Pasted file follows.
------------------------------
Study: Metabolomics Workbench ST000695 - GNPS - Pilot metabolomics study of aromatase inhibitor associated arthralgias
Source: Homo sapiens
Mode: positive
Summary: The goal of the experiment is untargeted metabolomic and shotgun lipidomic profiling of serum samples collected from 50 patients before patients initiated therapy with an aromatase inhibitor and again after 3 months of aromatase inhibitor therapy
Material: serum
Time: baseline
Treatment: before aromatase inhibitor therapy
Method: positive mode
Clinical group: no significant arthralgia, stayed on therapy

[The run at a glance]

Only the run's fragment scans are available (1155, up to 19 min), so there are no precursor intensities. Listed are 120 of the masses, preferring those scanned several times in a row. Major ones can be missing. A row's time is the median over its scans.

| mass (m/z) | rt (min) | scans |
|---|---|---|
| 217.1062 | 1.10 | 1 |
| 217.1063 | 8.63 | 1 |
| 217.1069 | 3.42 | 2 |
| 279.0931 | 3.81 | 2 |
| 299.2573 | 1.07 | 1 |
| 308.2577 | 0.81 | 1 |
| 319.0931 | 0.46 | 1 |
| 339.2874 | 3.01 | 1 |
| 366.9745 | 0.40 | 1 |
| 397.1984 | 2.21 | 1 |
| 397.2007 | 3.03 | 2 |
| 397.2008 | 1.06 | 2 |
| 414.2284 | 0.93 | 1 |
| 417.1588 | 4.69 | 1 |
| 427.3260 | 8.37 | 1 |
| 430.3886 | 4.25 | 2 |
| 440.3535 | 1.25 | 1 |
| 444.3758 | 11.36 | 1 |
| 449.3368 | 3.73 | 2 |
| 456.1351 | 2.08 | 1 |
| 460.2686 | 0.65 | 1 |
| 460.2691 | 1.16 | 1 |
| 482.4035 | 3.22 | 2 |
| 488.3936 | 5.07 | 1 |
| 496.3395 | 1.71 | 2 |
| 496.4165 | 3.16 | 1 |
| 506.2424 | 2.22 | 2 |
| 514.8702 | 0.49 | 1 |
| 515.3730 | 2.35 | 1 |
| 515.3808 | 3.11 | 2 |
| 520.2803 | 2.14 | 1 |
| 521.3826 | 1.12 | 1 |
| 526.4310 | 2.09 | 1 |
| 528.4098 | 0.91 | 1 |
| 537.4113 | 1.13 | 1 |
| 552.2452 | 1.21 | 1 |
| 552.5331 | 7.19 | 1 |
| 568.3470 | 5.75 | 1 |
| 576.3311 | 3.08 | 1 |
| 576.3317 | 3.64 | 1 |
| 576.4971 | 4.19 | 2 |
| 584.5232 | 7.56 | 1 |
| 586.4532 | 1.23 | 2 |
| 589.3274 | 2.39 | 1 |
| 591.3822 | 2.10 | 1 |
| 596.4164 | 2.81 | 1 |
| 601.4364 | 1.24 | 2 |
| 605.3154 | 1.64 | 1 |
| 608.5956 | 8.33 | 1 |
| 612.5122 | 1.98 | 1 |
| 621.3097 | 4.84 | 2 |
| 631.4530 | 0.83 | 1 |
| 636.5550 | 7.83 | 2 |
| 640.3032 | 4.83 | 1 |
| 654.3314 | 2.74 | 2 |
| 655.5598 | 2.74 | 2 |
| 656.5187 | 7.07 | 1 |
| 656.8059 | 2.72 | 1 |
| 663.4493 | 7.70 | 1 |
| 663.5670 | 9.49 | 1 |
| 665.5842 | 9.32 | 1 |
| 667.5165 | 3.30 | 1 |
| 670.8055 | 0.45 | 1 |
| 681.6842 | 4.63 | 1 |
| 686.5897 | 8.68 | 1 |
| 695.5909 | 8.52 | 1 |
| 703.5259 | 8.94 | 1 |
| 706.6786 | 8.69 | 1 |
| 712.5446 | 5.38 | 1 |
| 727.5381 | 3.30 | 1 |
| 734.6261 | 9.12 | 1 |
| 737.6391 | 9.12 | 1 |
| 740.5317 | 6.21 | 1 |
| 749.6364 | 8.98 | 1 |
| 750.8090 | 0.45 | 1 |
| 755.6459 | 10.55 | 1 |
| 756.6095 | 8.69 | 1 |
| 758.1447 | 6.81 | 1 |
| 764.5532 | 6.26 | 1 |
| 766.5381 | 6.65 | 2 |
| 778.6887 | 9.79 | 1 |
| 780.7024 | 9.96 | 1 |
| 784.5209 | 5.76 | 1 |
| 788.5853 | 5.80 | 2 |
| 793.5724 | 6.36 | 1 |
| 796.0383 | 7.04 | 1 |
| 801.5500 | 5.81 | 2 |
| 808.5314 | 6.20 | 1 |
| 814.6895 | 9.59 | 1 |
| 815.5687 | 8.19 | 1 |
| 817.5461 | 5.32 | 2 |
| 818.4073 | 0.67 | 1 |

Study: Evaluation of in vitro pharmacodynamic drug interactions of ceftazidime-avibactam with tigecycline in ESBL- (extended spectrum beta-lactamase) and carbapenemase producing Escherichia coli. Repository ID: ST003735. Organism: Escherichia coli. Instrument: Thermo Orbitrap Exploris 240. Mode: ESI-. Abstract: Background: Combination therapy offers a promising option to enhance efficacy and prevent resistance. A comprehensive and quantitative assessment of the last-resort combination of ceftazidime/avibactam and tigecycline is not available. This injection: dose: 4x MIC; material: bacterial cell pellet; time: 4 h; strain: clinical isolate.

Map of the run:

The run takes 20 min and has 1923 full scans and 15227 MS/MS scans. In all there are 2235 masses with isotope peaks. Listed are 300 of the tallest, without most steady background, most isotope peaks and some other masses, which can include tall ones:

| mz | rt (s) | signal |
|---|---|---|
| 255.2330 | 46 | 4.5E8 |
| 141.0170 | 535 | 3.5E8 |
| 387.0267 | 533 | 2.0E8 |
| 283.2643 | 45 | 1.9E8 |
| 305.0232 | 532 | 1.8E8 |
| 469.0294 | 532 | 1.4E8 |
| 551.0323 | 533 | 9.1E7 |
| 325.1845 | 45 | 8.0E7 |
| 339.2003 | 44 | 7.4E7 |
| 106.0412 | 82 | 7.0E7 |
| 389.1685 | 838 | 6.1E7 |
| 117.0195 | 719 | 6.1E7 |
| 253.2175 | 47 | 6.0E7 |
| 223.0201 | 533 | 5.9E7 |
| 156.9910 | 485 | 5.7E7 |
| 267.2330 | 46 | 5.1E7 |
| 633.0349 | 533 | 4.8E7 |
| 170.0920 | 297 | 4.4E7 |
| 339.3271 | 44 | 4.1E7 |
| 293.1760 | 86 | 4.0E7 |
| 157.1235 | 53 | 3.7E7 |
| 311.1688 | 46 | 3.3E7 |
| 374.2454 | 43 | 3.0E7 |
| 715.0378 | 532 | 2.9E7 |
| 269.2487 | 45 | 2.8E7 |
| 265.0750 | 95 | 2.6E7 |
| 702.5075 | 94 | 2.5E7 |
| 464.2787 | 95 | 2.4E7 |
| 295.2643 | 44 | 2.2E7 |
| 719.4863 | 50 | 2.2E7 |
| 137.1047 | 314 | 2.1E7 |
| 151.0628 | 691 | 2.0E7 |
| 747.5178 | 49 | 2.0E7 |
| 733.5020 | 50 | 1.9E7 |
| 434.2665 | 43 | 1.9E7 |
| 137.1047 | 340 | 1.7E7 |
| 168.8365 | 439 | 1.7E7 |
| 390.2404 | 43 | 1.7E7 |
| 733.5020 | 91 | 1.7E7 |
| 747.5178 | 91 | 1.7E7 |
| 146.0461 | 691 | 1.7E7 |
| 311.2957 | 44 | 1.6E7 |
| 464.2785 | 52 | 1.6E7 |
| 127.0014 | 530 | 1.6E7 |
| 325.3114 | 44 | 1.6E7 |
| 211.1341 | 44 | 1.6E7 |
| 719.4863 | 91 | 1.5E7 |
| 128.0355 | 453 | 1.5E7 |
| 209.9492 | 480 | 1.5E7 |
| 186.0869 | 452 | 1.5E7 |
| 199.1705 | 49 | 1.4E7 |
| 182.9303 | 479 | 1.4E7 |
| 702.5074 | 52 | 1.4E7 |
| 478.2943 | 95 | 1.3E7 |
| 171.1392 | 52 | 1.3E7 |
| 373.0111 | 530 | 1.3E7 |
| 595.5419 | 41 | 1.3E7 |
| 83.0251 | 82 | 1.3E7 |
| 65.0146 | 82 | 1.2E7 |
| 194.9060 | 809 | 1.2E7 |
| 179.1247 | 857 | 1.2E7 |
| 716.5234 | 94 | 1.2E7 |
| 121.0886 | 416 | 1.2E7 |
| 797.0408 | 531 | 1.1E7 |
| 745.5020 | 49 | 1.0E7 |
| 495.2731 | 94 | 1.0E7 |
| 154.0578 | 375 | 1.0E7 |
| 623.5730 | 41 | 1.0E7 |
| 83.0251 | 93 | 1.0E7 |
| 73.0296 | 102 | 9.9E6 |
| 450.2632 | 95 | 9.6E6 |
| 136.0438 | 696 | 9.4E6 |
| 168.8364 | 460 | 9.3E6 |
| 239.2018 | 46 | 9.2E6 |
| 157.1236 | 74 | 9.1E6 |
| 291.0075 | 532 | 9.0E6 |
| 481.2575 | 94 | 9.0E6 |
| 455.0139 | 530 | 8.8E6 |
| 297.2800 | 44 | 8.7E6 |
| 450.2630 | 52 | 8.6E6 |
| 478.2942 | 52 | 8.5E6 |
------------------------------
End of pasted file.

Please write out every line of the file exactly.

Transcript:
Study: Metabolomics Workbench ST000695 - GNPS - Pilot metabolomics study of aromatase inhibitor associated arthralgias
Source: Homo sapiens
Mode: positive
Summary: The goal of the experiment is untargeted metabolomic and shotgun lipidomic profiling of serum samples collected from 50 patients before patients initiated therapy with an aromatase inhibitor and again after 3 months of aromatase inhibitor therapy
Material: serum
Time: baseline
Treatment: before aromatase inhibitor therapy
Method: positive mode
Clinical group: no significant arthralgia, stayed on therapy

[The run at a glance]

Only the run's fragment scans are available (1155, up to 19 min), so there are no precursor intensities. Listed are 120 of the masses, preferring those scanned several times in a row. Major ones can be missing. A row's time is the median over its scans.

| mass (m/z) | rt (min) | scans |
|---|---|---|
| 217.1062 | 1.10 | 1 |
| 217.1063 | 8.63 | 1 |
| 217.1069 | 3.42 | 2 |
| 279.0931 | 3.81 | 2 |
| 299.2573 | 1.07 | 1 |
| 308.2577 | 0.81 | 1 |
| 319.0931 | 0.46 | 1 |
| 339.2874 | 3.01 | 1 |
| 366.9745 | 0.40 | 1 |
| 397.1984 | 2.21 | 1 |
| 397.2007 | 3.03 | 2 |
| 397.2008 | 1.06 | 2 |
| 414.2284 | 0.93 | 1 |
| 417.1588 | 4.69 | 1 |
| 427.3260 | 8.37 | 1 |
| 430.3886 | 4.25 | 2 |
| 440.3535 | 1.25 | 1 |
| 444.3758 | 11.36 | 1 |
| 449.3368 | 3.73 | 2 |
| 456.1351 | 2.08 | 1 |
| 460.2686 | 0.65 | 1 |
| 460.2691 | 1.16 | 1 |
| 482.4035 | 3.22 | 2 |
| 488.3936 | 5.07 | 1 |
| 496.3395 | 1.71 | 2 |
| 496.4165 | 3.16 | 1 |
| 506.2424 | 2.22 | 2 |
| 514.8702 | 0.49 | 1 |
| 515.3730 | 2.35 | 1 |
| 515.3808 | 3.11 | 2 |
| 520.2803 | 2.14 | 1 |
| 521.3826 | 1.12 | 1 |
| 526.4310 | 2.09 | 1 |
| 528.4098 | 0.91 | 1 |
| 537.4113 | 1.13 | 1 |
| 552.2452 | 1.21 | 1 |
| 552.5331 | 7.19 | 1 |
| 568.3470 | 5.75 | 1 |
| 576.3311 | 3.08 | 1 |
| 576.3317 | 3.64 | 1 |
| 576.4971 | 4.19 | 2 |
| 584.5232 | 7.56 | 1 |
| 586.4532 | 1.23 | 2 |
| 589.3274 | 2.39 | 1 |
| 591.3822 | 2.10 | 1 |
| 596.4164 | 2.81 | 1 |
| 601.4364 | 1.24 | 2 |
| 605.3154 | 1.64 | 1 |
| 608.5956 | 8.33 | 1 |
| 612.5122 | 1.98 | 1 |
| 621.3097 | 4.84 | 2 |
| 631.4530 | 0.83 | 1 |
| 636.5550 | 7.83 | 2 |
| 640.3032 | 4.83 | 1 |
| 654.3314 | 2.74 | 2 |
| 655.5598 | 2.74 | 2 |
| 656.5187 | 7.07 | 1 |
| 656.8059 | 2.72 | 1 |
| 663.4493 | 7.70 | 1 |
| 663.5670 | 9.49 | 1 |
| 665.5842 | 9.32 | 1 |
| 667.5165 | 3.30 | 1 |
| 670.8055 | 0.45 | 1 |
| 681.6842 | 4.63 | 1 |
| 686.5897 | 8.68 | 1 |
| 695.5909 | 8.52 | 1 |
| 703.5259 | 8.94 | 1 |
| 706.6786 | 8.69 | 1 |
| 712.5446 | 5.38 | 1 |
| 727.5381 | 3.30 | 1 |
| 734.6261 | 9.12 | 1 |
| 737.6391 | 9.12 | 1 |
| 740.5317 | 6.21 | 1 |
| 749.6364 | 8.98 | 1 |
| 750.8090 | 0.45 | 1 |
| 755.6459 | 10.55 | 1 |
| 756.6095 | 8.69 | 1 |
| 758.1447 | 6.81 | 1 |
| 764.5532 | 6.26 | 1 |
| 766.5381 | 6.65 | 2 |
| 778.6887 | 9.79 | 1 |
| 780.7024 | 9.96 | 1 |
| 784.5209 | 5.76 | 1 |
| 788.5853 | 5.80 | 2 |
| 793.5724 | 6.36 | 1 |
| 796.0383 | 7.04 | 1 |
| 801.5500 | 5.81 | 2 |
| 808.5314 | 6.20 | 1 |
| 814.6895 | 9.59 | 1 |
| 815.5687 | 8.19 | 1 |
| 817.5461 | 5.32 | 2 |
| 818.4073 | 0.67 | 1 |

Study: Evaluation of in vitro pharmacodynamic drug interactions of ceftazidime-avibactam with tigecycline in ESBL- (extended spectrum beta-lactamase) and carbapenemase producing Escherichia coli. Repository ID: ST003735. Organism: Escherichia coli. Instrument: Thermo Orbitrap Exploris 240. Mode: ESI-. Abstract: Background: Combination therapy offers a promising option to enhance efficacy and prevent resistance. A comprehensive and quantitative assessment of the last-resort combination of ceftazidime/avibactam and tigecycline is not available. This injection: dose: 4x MIC; material: bacterial cell pellet; time: 4 h; strain: clinical isolate.

Map of the run:

The run takes 20 min and has 1923 full scans and 15227 MS/MS scans. In all there are 2235 masses with isotope peaks. Listed are 300 of the tallest, without most steady background, most isotope peaks and some other masses, which can include tall ones:

| mz | rt (s) | signal |
|---|---|---|
| 255.2330 | 46 | 4.5E8 |
| 141.0170 | 535 | 3.5E8 |
| 387.0267 | 533 | 2.0E8 |
| 283.2643 | 45 | 1.9E8 |
| 305.0232 | 532 | 1.8E8 |
| 469.0294 | 532 | 1.4E8 |
| 551.0323 | 533 | 9.1E7 |
| 325.1845 | 45 | 8.0E7 |
| 339.2003 | 44 | 7.4E7 |
| 106.0412 | 82 | 7.0E7 |
| 389.1685 | 838 | 6.1E7 |
| 117.0195 | 719 | 6.1E7 |
| 253.2175 | 47 | 6.0E7 |
| 223.0201 | 533 | 5.9E7 |
| 156.9910 | 485 | 5.7E7 |
| 267.2330 | 46 | 5.1E7 |
| 633.0349 | 533 | 4.8E7 |
| 170.0920 | 297 | 4.4E7 |
| 339.3271 | 44 | 4.1E7 |
| 293.1760 | 86 | 4.0E7 |
| 157.1235 | 53 | 3.7E7 |
| 311.1688 | 46 | 3.3E7 |
| 374.2454 | 43 | 3.0E7 |
| 715.0378 | 532 | 2.9E7 |
| 269.2487 | 45 | 2.8E7 |
| 265.0750 | 95 | 2.6E7 |
| 702.5075 | 94 | 2.5E7 |
| 464.2787 | 95 | 2.4E7 |
| 295.2643 | 44 | 2.2E7 |
| 719.4863 | 50 | 2.2E7 |
| 137.1047 | 314 | 2.1E7 |
| 151.0628 | 691 | 2.0E7 |
| 747.5178 | 49 | 2.0E7 |
| 733.5020 | 50 | 1.9E7 |
| 434.2665 | 43 | 1.9E7 |
| 137.1047 | 340 | 1.7E7 |
| 168.8365 | 439 | 1.7E7 |
| 390.2404 | 43 | 1.7E7 |
| 733.5020 | 91 | 1.7E7 |
| 747.5178 | 91 | 1.7E7 |
| 146.0461 | 691 | 1.7E7 |
| 311.2957 | 44 | 1.6E7 |
| 464.2785 | 52 | 1.6E7 |
| 127.0014 | 530 | 1.6E7 |
| 325.3114 | 44 | 1.6E7 |
| 211.1341 | 44 | 1.6E7 |
| 719.4863 | 91 | 1.5E7 |
| 128.0355 | 453 | 1.5E7 |
| 209.9492 | 480 | 1.5E7 |
| 186.0869 | 452 | 1.5E7 |
| 199.1705 | 49 | 1.4E7 |
| 182.9303 | 479 | 1.4E7 |
| 702.5074 | 52 | 1.4E7 |
| 478.2943 | 95 | 1.3E7 |
| 171.1392 | 52 | 1.3E7 |
| 373.0111 | 530 | 1.3E7 |
| 595.5419 | 41 | 1.3E7 |
| 83.0251 | 82 | 1.3E7 |
| 65.0146 | 82 | 1.2E7 |
| 194.9060 | 809 | 1.2E7 |
| 179.1247 | 857 | 1.2E7 |
| 716.5234 | 94 | 1.2E7 |
| 121.0886 | 416 | 1.2E7 |
| 797.0408 | 531 | 1.1E7 |
| 745.5020 | 49 | 1.0E7 |
| 495.2731 | 94 | 1.0E7 |
| 154.0578 | 375 | 1.0E7 |
| 623.5730 | 41 | 1.0E7 |
| 83.0251 | 93 | 1.0E7 |
| 73.0296 | 102 | 9.9E6 |
| 450.2632 | 95 | 9.6E6 |
| 136.0438 | 696 | 9.4E6 |
| 168.8364 | 460 | 9.3E6 |
| 239.2018 | 46 | 9.2E6 |
| 157.1236 | 74 | 9.1E6 |
| 291.0075 | 532 | 9.0E6 |
| 481.2575 | 94 | 9.0E6 |
| 455.0139 | 530 | 8.8E6 |
| 297.2800 | 44 | 8.7E6 |
| 450.2630 | 52 | 8.6E6 |
| 478.2942 | 52 | 8.5E6 |